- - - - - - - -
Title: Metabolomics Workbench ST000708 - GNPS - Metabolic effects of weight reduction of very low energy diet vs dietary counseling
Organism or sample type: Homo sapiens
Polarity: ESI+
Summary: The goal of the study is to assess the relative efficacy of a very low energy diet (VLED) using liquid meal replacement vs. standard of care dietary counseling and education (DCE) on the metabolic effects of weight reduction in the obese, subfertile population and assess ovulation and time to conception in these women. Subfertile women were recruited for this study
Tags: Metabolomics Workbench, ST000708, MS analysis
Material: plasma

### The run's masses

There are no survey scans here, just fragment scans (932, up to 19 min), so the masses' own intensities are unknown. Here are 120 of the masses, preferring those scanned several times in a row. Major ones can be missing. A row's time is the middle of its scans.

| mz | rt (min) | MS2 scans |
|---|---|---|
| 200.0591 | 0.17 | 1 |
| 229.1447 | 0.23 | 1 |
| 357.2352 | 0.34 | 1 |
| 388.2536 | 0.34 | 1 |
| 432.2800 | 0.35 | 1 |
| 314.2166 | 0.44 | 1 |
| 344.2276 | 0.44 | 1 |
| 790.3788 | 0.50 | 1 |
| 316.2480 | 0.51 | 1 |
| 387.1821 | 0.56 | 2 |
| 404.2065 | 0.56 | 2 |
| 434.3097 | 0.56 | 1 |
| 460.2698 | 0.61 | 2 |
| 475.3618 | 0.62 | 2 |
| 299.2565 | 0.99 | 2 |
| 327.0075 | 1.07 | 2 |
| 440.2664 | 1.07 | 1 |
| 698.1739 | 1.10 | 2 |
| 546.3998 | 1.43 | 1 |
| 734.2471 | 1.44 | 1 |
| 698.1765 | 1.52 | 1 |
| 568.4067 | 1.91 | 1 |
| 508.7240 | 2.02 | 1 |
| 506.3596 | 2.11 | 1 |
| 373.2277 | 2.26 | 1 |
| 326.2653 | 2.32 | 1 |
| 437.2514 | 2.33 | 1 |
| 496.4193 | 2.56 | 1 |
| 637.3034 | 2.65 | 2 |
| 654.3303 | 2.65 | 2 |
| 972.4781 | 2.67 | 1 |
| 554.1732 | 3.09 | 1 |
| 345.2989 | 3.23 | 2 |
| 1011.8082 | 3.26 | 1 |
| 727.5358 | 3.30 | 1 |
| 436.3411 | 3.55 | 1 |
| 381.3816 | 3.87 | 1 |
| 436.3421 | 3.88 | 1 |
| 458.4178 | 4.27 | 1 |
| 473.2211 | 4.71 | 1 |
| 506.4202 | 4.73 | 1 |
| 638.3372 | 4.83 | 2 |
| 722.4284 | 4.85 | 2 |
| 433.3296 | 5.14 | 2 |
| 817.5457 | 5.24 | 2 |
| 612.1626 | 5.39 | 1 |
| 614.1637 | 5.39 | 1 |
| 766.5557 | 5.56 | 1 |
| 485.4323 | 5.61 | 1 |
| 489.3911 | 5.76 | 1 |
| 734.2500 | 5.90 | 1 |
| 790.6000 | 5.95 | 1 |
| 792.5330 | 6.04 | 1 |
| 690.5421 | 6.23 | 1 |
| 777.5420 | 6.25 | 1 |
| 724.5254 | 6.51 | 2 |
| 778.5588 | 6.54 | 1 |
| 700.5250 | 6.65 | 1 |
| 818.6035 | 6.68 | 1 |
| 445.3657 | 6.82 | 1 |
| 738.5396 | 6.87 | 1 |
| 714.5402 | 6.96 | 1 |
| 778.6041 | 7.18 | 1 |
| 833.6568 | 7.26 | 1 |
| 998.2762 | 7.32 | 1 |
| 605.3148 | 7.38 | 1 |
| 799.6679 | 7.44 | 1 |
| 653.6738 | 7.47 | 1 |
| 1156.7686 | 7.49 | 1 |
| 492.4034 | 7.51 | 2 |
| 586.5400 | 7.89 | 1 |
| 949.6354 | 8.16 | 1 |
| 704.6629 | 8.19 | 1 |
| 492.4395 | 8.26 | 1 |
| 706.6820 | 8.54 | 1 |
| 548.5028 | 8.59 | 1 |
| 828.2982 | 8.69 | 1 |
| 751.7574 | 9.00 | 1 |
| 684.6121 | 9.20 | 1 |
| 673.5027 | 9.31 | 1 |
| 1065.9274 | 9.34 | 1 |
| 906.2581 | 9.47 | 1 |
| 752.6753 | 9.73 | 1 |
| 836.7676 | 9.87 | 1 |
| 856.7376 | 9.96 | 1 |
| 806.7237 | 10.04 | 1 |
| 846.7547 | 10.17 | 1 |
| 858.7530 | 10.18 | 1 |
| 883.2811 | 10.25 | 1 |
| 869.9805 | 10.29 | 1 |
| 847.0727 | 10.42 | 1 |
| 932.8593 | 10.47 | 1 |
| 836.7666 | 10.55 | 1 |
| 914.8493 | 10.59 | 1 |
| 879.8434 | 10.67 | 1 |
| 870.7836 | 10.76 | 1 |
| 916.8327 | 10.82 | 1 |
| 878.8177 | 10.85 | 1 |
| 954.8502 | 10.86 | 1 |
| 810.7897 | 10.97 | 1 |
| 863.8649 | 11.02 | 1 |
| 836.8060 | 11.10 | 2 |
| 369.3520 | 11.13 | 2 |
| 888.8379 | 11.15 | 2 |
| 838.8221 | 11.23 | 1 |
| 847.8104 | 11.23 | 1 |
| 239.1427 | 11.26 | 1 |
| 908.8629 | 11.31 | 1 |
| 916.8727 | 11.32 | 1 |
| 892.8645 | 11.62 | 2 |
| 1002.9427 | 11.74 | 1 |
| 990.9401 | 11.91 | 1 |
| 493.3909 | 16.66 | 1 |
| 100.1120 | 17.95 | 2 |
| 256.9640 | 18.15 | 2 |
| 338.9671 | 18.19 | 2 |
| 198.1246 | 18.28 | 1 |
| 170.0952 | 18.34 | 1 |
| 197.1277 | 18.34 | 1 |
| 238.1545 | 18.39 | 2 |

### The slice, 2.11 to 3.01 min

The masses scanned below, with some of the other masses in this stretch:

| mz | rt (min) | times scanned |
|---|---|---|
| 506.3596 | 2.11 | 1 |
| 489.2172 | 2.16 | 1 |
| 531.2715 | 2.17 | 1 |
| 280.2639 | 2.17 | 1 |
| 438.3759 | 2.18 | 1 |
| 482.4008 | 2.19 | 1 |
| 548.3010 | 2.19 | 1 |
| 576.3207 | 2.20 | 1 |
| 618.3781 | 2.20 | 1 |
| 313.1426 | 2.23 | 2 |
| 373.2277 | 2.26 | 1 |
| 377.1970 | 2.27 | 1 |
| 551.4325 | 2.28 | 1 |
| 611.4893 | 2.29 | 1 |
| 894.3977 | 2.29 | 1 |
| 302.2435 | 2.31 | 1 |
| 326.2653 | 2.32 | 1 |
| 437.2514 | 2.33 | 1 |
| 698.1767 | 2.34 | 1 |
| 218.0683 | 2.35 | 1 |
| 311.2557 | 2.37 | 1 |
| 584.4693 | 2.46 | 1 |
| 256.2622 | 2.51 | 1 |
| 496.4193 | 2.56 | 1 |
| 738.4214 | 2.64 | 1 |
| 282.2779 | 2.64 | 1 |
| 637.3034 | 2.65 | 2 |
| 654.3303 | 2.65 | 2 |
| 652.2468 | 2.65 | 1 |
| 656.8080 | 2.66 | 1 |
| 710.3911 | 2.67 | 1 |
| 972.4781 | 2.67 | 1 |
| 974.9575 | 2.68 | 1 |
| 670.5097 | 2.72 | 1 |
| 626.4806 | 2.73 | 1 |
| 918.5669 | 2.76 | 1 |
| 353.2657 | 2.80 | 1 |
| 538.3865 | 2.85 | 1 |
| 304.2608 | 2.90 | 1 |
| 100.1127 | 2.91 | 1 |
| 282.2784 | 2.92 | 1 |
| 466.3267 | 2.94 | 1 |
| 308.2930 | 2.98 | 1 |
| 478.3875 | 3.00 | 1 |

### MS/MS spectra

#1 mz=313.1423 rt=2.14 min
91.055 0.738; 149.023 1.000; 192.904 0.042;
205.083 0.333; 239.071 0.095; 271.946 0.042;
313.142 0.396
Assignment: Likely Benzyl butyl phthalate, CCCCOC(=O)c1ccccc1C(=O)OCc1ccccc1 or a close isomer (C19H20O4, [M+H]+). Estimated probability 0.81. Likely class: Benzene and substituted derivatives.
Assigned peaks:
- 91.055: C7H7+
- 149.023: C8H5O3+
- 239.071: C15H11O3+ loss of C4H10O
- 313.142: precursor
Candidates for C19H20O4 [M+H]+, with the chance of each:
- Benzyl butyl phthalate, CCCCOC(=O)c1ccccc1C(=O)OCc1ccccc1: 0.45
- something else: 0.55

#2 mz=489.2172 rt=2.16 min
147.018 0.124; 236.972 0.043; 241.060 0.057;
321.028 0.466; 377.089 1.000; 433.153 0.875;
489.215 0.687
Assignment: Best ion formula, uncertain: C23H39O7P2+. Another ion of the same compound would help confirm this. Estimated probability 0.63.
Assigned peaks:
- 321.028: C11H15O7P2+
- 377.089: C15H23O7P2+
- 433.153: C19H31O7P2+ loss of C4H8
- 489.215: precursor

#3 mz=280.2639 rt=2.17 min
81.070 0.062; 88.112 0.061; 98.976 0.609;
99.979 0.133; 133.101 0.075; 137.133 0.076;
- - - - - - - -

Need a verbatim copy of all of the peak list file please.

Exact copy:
Title: Metabolomics Workbench ST000708 - GNPS - Metabolic effects of weight reduction of very low energy diet vs dietary counseling
Organism or sample type: Homo sapiens
Polarity: ESI+
Summary: The goal of the study is to assess the relative efficacy of a very low energy diet (VLED) using liquid meal replacement vs. standard of care dietary counseling and education (DCE) on the metabolic effects of weight reduction in the obese, subfertile population and assess ovulation and time to conception in these women. Subfertile women were recruited for this study
Tags: Metabolomics Workbench, ST000708, MS analysis
Material: plasma

### The run's masses

There are no survey scans here, just fragment scans (932, up to 19 min), so the masses' own intensities are unknown. Here are 120 of the masses, preferring those scanned several times in a row. Major ones can be missing. A row's time is the middle of its scans.

| mz | rt (min) | MS2 scans |
|---|---|---|
| 200.0591 | 0.17 | 1 |
| 229.1447 | 0.23 | 1 |
| 357.2352 | 0.34 | 1 |
| 388.2536 | 0.34 | 1 |
| 432.2800 | 0.35 | 1 |
| 314.2166 | 0.44 | 1 |
| 344.2276 | 0.44 | 1 |
| 790.3788 | 0.50 | 1 |
| 316.2480 | 0.51 | 1 |
| 387.1821 | 0.56 | 2 |
| 404.2065 | 0.56 | 2 |
| 434.3097 | 0.56 | 1 |
| 460.2698 | 0.61 | 2 |
| 475.3618 | 0.62 | 2 |
| 299.2565 | 0.99 | 2 |
| 327.0075 | 1.07 | 2 |
| 440.2664 | 1.07 | 1 |
| 698.1739 | 1.10 | 2 |
| 546.3998 | 1.43 | 1 |
| 734.2471 | 1.44 | 1 |
| 698.1765 | 1.52 | 1 |
| 568.4067 | 1.91 | 1 |
| 508.7240 | 2.02 | 1 |
| 506.3596 | 2.11 | 1 |
| 373.2277 | 2.26 | 1 |
| 326.2653 | 2.32 | 1 |
| 437.2514 | 2.33 | 1 |
| 496.4193 | 2.56 | 1 |
| 637.3034 | 2.65 | 2 |
| 654.3303 | 2.65 | 2 |
| 972.4781 | 2.67 | 1 |
| 554.1732 | 3.09 | 1 |
| 345.2989 | 3.23 | 2 |
| 1011.8082 | 3.26 | 1 |
| 727.5358 | 3.30 | 1 |
| 436.3411 | 3.55 | 1 |
| 381.3816 | 3.87 | 1 |
| 436.3421 | 3.88 | 1 |
| 458.4178 | 4.27 | 1 |
| 473.2211 | 4.71 | 1 |
| 506.4202 | 4.73 | 1 |
| 638.3372 | 4.83 | 2 |
| 722.4284 | 4.85 | 2 |
| 433.3296 | 5.14 | 2 |
| 817.5457 | 5.24 | 2 |
| 612.1626 | 5.39 | 1 |
| 614.1637 | 5.39 | 1 |
| 766.5557 | 5.56 | 1 |
| 485.4323 | 5.61 | 1 |
| 489.3911 | 5.76 | 1 |
| 734.2500 | 5.90 | 1 |
| 790.6000 | 5.95 | 1 |
| 792.5330 | 6.04 | 1 |
| 690.5421 | 6.23 | 1 |
| 777.5420 | 6.25 | 1 |
| 724.5254 | 6.51 | 2 |
| 778.5588 | 6.54 | 1 |
| 700.5250 | 6.65 | 1 |
| 818.6035 | 6.68 | 1 |
| 445.3657 | 6.82 | 1 |
| 738.5396 | 6.87 | 1 |
| 714.5402 | 6.96 | 1 |
| 778.6041 | 7.18 | 1 |
| 833.6568 | 7.26 | 1 |
| 998.2762 | 7.32 | 1 |
| 605.3148 | 7.38 | 1 |
| 799.6679 | 7.44 | 1 |
| 653.6738 | 7.47 | 1 |
| 1156.7686 | 7.49 | 1 |
| 492.4034 | 7.51 | 2 |
| 586.5400 | 7.89 | 1 |
| 949.6354 | 8.16 | 1 |
| 704.6629 | 8.19 | 1 |
| 492.4395 | 8.26 | 1 |
| 706.6820 | 8.54 | 1 |
| 548.5028 | 8.59 | 1 |
| 828.2982 | 8.69 | 1 |
| 751.7574 | 9.00 | 1 |
| 684.6121 | 9.20 | 1 |
| 673.5027 | 9.31 | 1 |
| 1065.9274 | 9.34 | 1 |
| 906.2581 | 9.47 | 1 |
| 752.6753 | 9.73 | 1 |
| 836.7676 | 9.87 | 1 |
| 856.7376 | 9.96 | 1 |
| 806.7237 | 10.04 | 1 |
| 846.7547 | 10.17 | 1 |
| 858.7530 | 10.18 | 1 |
| 883.2811 | 10.25 | 1 |
| 869.9805 | 10.29 | 1 |
| 847.0727 | 10.42 | 1 |
| 932.8593 | 10.47 | 1 |
| 836.7666 | 10.55 | 1 |
| 914.8493 | 10.59 | 1 |
| 879.8434 | 10.67 | 1 |
| 870.7836 | 10.76 | 1 |
| 916.8327 | 10.82 | 1 |
| 878.8177 | 10.85 | 1 |
| 954.8502 | 10.86 | 1 |
| 810.7897 | 10.97 | 1 |
| 863.8649 | 11.02 | 1 |
| 836.8060 | 11.10 | 2 |
| 369.3520 | 11.13 | 2 |
| 888.8379 | 11.15 | 2 |
| 838.8221 | 11.23 | 1 |
| 847.8104 | 11.23 | 1 |
| 239.1427 | 11.26 | 1 |
| 908.8629 | 11.31 | 1 |
| 916.8727 | 11.32 | 1 |
| 892.8645 | 11.62 | 2 |
| 1002.9427 | 11.74 | 1 |
| 990.9401 | 11.91 | 1 |
| 493.3909 | 16.66 | 1 |
| 100.1120 | 17.95 | 2 |
| 256.9640 | 18.15 | 2 |
| 338.9671 | 18.19 | 2 |
| 198.1246 | 18.28 | 1 |
| 170.0952 | 18.34 | 1 |
| 197.1277 | 18.34 | 1 |
| 238.1545 | 18.39 | 2 |

### The slice, 2.11 to 3.01 min

The masses scanned below, with some of the other masses in this stretch:

| mz | rt (min) | times scanned |
|---|---|---|
| 506.3596 | 2.11 | 1 |
| 489.2172 | 2.16 | 1 |
| 531.2715 | 2.17 | 1 |
| 280.2639 | 2.17 | 1 |
| 438.3759 | 2.18 | 1 |
| 482.4008 | 2.19 | 1 |
| 548.3010 | 2.19 | 1 |
| 576.3207 | 2.20 | 1 |
| 618.3781 | 2.20 | 1 |
| 313.1426 | 2.23 | 2 |
| 373.2277 | 2.26 | 1 |
| 377.1970 | 2.27 | 1 |
| 551.4325 | 2.28 | 1 |
| 611.4893 | 2.29 | 1 |
| 894.3977 | 2.29 | 1 |
| 302.2435 | 2.31 | 1 |
| 326.2653 | 2.32 | 1 |
| 437.2514 | 2.33 | 1 |
| 698.1767 | 2.34 | 1 |
| 218.0683 | 2.35 | 1 |
| 311.2557 | 2.37 | 1 |
| 584.4693 | 2.46 | 1 |
| 256.2622 | 2.51 | 1 |
| 496.4193 | 2.56 | 1 |
| 738.4214 | 2.64 | 1 |
| 282.2779 | 2.64 | 1 |
| 637.3034 | 2.65 | 2 |
| 654.3303 | 2.65 | 2 |
| 652.2468 | 2.65 | 1 |
| 656.8080 | 2.66 | 1 |
| 710.3911 | 2.67 | 1 |
| 972.4781 | 2.67 | 1 |
| 974.9575 | 2.68 | 1 |
| 670.5097 | 2.72 | 1 |
| 626.4806 | 2.73 | 1 |
| 918.5669 | 2.76 | 1 |
| 353.2657 | 2.80 | 1 |
| 538.3865 | 2.85 | 1 |
| 304.2608 | 2.90 | 1 |
| 100.1127 | 2.91 | 1 |
| 282.2784 | 2.92 | 1 |
| 466.3267 | 2.94 | 1 |
| 308.2930 | 2.98 | 1 |
| 478.3875 | 3.00 | 1 |

### MS/MS spectra

#1 mz=313.1423 rt=2.14 min
91.055 0.738; 149.023 1.000; 192.904 0.042;
205.083 0.333; 239.071 0.095; 271.946 0.042;
313.142 0.396
Assignment: Likely Benzyl butyl phthalate, CCCCOC(=O)c1ccccc1C(=O)OCc1ccccc1 or a close isomer (C19H20O4, [M+H]+). Estimated probability 0.81. Likely class: Benzene and substituted derivatives.
Assigned peaks:
- 91.055: C7H7+
- 149.023: C8H5O3+
- 239.071: C15H11O3+ loss of C4H10O
- 313.142: precursor
Candidates for C19H20O4 [M+H]+, with the chance of each:
- Benzyl butyl phthalate, CCCCOC(=O)c1ccccc1C(=O)OCc1ccccc1: 0.45
- something else: 0.55

#2 mz=489.2172 rt=2.16 min
147.018 0.124; 236.972 0.043; 241.060 0.057;
321.028 0.466; 377.089 1.000; 433.153 0.875;
489.215 0.687
Assignment: Best ion formula, uncertain: C23H39O7P2+. Another ion of the same compound would help confirm this. Estimated probability 0.63.
Assigned peaks:
- 321.028: C11H15O7P2+
- 377.089: C15H23O7P2+
- 433.153: C19H31O7P2+ loss of C4H8
- 489.215: precursor

#3 mz=280.2639 rt=2.17 min
81.070 0.062; 88.112 0.061; 98.976 0.609;
99.979 0.133; 133.101 0.075; 137.133 0.076;